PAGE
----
Q: In your experience, what is the main motivation for barristers who decide to move offshore?

A: It really comes down to the unique combination of three things: the quality and variety of work on offer; the high financial rewards; and the work-life balance. The Cayman Islands, for example, is a leading financial centre and so barristers here are working on complex, high-value, cross-border disputes. The legal market is smaller, meaning greater exposure to higher quality work and the opportunity to be involved in the creation and development of jurisprudence. Competitive, tax-free salaries make the work extremely financially rewarding and this, combined with all the benefits of living on a Caribbean island, means working offshore is a very appealing prospect for barristers contemplating their future career options.

Q: What opportunities are there for barristers contemplating such a move?

A: There is a real demand among the leading offshore law firms for junior commercial and chancery barristers with experience in complex commercial disputes, insolvency and trusts, as well as opportunities for those with broader civil, regulatory or family finance practices. As part of a relatively small team, you would undertake a range of advisory and advocacy work, with scope to expand and diversify your experience across a range of multi-jurisdictional matters. The ‘HNWIs’ or companies doing business in these jurisdictions will invariably have interests or assets elsewhere in a variety of structures, often resulting in complex concurrent proceedings. This necessitates collaboration with foreign legal teams and navigating jurisdictional and enforcement issues, making for an interesting, dynamic and challenging practice. 

Q: How does working in an offshore law firm differ from being a member of chambers?

A: Perhaps most significantly, you would be employed. I know from experience that to forego the freedom of self-employment is difficult, but there is also a great deal of freedom associated with having a guaranteed income every month, full private health insurance, a pension and never having to get on another 5am train to a far-flung court centre! Having a routine can be virtually impossible to achieve at the Bar, whereas working in a firm offers structure and the ability to make plans outside of work, while still allowing for flexibility within the working day. Being part of a team also means collaborating on strategy, tactics and case management throughout the litigation process.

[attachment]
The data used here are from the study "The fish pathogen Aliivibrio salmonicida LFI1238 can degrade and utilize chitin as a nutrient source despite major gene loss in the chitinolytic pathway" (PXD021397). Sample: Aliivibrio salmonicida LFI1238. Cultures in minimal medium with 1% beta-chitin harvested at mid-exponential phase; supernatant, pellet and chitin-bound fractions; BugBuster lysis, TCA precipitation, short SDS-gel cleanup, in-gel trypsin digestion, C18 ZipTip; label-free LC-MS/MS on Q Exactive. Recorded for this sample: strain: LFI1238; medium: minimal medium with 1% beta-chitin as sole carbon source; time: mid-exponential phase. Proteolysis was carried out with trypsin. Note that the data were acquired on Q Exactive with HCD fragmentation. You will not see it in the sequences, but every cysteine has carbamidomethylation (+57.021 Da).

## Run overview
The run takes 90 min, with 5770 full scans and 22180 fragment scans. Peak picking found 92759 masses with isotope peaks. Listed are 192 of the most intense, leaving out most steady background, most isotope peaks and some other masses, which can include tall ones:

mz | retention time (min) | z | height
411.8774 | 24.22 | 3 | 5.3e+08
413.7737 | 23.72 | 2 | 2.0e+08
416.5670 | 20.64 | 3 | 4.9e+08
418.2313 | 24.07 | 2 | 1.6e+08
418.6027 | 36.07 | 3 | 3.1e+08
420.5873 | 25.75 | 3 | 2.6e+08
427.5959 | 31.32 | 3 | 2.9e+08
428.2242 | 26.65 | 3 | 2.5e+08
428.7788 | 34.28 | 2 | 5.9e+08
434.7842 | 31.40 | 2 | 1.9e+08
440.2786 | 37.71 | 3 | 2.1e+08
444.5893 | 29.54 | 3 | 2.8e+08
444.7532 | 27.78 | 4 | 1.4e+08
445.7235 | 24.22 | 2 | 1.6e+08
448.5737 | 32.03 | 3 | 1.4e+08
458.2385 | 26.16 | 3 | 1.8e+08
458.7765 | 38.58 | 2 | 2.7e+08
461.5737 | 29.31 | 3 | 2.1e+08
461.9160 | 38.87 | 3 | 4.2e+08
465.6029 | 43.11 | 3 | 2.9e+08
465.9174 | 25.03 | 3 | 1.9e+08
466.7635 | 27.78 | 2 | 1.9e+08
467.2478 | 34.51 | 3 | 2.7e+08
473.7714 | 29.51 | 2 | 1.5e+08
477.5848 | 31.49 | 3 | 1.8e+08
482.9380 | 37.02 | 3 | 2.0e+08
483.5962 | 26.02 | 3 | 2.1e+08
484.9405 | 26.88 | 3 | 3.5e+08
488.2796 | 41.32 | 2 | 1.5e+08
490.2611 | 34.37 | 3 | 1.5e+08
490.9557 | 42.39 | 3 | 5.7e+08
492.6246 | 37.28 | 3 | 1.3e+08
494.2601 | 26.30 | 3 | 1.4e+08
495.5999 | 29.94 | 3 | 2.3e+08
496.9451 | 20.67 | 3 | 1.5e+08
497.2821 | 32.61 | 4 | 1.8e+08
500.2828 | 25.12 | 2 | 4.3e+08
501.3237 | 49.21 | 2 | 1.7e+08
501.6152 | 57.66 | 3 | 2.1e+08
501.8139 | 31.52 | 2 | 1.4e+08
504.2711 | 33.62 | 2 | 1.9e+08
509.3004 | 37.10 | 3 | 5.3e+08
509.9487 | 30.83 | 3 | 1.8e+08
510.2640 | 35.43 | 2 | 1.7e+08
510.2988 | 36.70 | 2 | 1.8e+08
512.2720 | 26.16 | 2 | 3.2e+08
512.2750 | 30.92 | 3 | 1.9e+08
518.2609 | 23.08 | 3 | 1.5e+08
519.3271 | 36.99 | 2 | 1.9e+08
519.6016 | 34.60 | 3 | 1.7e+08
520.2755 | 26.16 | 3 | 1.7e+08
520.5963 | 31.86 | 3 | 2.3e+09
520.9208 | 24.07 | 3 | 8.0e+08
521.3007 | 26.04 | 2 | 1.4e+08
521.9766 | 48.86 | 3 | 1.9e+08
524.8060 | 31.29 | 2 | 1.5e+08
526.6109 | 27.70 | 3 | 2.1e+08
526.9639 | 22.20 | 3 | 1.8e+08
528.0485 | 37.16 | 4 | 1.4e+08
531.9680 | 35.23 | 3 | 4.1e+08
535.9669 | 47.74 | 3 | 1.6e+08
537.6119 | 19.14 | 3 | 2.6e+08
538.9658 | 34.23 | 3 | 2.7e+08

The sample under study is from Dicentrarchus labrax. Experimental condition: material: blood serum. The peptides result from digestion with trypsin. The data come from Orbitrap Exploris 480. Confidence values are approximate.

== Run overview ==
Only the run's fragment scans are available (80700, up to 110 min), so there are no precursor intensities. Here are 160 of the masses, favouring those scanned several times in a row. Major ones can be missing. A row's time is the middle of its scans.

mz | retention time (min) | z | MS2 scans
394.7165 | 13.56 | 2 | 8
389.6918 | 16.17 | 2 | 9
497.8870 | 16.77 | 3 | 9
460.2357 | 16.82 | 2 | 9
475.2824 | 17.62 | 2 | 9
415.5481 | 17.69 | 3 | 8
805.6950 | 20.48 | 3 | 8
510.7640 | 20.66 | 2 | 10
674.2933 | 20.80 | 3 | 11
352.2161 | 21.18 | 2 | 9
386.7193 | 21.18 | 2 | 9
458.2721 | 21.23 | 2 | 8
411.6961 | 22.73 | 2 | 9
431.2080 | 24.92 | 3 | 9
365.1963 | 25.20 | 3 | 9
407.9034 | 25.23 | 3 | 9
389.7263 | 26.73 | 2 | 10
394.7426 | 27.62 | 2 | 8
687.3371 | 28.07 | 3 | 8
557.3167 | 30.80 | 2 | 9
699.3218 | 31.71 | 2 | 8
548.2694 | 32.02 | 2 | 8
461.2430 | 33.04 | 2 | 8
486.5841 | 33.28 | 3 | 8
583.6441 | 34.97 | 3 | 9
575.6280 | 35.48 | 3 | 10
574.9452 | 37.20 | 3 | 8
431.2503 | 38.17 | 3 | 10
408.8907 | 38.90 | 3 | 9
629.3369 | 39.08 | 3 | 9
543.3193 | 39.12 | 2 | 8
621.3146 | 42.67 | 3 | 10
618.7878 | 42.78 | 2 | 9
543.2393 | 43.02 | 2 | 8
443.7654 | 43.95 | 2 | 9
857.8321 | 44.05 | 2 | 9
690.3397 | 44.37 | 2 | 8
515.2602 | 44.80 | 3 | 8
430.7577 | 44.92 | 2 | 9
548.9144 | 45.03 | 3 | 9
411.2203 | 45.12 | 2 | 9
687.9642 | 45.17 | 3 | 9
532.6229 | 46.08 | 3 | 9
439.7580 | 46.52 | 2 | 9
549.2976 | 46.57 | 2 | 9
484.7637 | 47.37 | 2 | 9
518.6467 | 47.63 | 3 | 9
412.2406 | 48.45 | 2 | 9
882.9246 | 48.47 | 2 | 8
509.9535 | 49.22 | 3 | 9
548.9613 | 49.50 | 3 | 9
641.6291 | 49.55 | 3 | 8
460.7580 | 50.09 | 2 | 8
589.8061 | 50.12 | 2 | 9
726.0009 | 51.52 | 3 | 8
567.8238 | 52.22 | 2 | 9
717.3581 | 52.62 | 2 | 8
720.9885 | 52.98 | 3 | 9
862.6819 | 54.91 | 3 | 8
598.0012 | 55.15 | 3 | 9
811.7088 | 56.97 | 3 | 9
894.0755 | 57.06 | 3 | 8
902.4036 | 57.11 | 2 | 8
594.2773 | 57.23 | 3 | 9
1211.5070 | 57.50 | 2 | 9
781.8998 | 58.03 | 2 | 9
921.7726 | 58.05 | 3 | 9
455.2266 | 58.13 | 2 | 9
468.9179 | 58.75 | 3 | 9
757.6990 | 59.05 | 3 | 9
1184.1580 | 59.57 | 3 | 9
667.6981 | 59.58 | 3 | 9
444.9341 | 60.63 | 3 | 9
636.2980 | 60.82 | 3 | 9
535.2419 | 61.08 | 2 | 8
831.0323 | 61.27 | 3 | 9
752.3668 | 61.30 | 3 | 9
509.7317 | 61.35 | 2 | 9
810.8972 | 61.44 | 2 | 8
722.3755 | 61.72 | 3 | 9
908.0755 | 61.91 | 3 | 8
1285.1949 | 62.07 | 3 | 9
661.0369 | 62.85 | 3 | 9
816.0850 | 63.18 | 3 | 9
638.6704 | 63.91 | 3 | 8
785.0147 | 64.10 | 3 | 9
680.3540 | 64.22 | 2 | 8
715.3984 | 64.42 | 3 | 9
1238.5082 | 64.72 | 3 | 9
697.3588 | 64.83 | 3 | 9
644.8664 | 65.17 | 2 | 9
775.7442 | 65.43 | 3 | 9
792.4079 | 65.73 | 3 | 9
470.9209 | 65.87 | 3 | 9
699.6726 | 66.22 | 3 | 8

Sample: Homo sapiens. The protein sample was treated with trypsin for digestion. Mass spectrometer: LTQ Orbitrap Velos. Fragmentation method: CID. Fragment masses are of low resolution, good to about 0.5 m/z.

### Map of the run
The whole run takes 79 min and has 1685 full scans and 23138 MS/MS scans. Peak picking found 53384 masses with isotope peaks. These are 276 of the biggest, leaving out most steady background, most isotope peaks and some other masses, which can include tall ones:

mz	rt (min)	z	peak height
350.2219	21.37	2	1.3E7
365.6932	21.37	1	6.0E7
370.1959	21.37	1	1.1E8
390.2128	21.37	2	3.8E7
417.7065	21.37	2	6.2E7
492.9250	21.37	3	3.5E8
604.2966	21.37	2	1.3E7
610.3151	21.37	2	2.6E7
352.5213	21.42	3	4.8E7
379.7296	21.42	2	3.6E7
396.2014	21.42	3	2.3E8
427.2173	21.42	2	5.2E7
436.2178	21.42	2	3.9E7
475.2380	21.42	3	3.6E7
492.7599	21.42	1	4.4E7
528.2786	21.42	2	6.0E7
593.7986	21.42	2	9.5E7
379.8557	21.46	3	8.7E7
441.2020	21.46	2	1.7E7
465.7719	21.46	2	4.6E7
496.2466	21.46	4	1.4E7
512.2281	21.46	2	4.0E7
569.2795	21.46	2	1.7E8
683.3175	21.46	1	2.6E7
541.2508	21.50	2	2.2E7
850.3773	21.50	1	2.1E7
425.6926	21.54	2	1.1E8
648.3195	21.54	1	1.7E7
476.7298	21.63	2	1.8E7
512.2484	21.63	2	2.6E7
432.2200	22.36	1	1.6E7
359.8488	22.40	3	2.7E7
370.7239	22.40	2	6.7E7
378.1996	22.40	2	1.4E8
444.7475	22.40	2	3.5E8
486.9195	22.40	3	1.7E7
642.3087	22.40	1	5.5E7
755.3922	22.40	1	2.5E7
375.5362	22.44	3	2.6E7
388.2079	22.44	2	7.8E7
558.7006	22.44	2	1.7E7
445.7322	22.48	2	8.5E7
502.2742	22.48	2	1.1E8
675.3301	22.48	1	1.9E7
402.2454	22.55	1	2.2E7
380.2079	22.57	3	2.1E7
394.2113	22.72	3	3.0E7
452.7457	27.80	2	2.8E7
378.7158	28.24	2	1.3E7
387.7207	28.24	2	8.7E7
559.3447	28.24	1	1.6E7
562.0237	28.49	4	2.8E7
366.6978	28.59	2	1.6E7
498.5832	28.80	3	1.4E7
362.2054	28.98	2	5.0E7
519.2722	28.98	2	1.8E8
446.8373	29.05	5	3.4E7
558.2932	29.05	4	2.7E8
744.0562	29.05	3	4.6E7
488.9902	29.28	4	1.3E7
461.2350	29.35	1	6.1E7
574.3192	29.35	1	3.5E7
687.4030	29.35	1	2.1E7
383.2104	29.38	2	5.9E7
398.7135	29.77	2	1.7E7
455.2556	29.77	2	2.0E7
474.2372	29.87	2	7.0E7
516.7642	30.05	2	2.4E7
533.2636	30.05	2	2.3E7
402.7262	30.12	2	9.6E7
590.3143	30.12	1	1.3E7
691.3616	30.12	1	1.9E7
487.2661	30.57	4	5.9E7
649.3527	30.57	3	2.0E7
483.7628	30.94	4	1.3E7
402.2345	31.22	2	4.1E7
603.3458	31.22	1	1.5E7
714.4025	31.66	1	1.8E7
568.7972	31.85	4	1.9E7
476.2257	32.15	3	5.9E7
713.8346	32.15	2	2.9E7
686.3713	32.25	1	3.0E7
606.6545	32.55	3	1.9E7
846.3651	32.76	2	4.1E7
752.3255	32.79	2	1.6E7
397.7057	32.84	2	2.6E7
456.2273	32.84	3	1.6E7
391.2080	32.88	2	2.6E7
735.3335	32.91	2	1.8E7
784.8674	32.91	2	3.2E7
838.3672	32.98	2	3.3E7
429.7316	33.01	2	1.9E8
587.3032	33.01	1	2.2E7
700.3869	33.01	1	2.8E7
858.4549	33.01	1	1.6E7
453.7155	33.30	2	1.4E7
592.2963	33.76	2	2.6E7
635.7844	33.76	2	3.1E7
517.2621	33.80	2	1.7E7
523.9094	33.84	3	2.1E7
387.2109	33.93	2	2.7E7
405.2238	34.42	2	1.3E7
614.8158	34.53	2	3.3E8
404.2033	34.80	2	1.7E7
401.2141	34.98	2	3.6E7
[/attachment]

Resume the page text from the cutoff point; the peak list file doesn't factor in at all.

Q: What is a typical day in the life of a barrister working offshore?

A: The working day is usually 8.30am-5.30pm; as you might expect, there are times when longer hours are required, but your office is unlikely to be more than about ten minutes from where you live and there is a single, centrally located court centre. A typical day usually comprises a mixture of drafting pleadings, skeleton arguments or opinions; legal research; client conferences; and liaising with other parties, expert witnesses, instructed silks etc. Regular seminars and networking events make for a lively and collegiate atmosphere among the profession.

Q: Outside of work, what is it like living on a Caribbean island?

A: It’s wonderful. Here in the Cayman Islands we have all the facilities, restaurants and modern infrastructure you would expect from a leading financial centre, but with the addition of incredible white sandy beaches and year-round sunshine – everything you need to enjoy life in paradise. The lack of commute and convenience of island life means you can really make the most of your time.

Q: Are there any cross-qualification requirements or additional hurdles to relocating?

A: As a UK-qualified lawyer you would be eligible to practise offshore without the need to sit any exams or cross-qualify; the legal systems, principles and procedures are based on UK law which makes for an easy transition. Most barristers retain close connections with chambers and that enduring relationship often proves mutually beneficial. The relocation process itself is a straightforward and well-trodden path. SteppingStones Legal will provide you with insight, advice and guidance from the outset, helping you settle into island life. 

Charlotte was an experienced criminal barrister in the UK before relocating to the Cayman Islands in 2019 with her partner (also a barrister and who now works with one of the leading offshore law firms). She works alongside the leading law firms in Cayman and other offshore jurisdictions and her background and experience means she is uniquely placed to understand the needs of barristers contemplating a move overseas. See: www.steppingstonesrecruitment.com/legal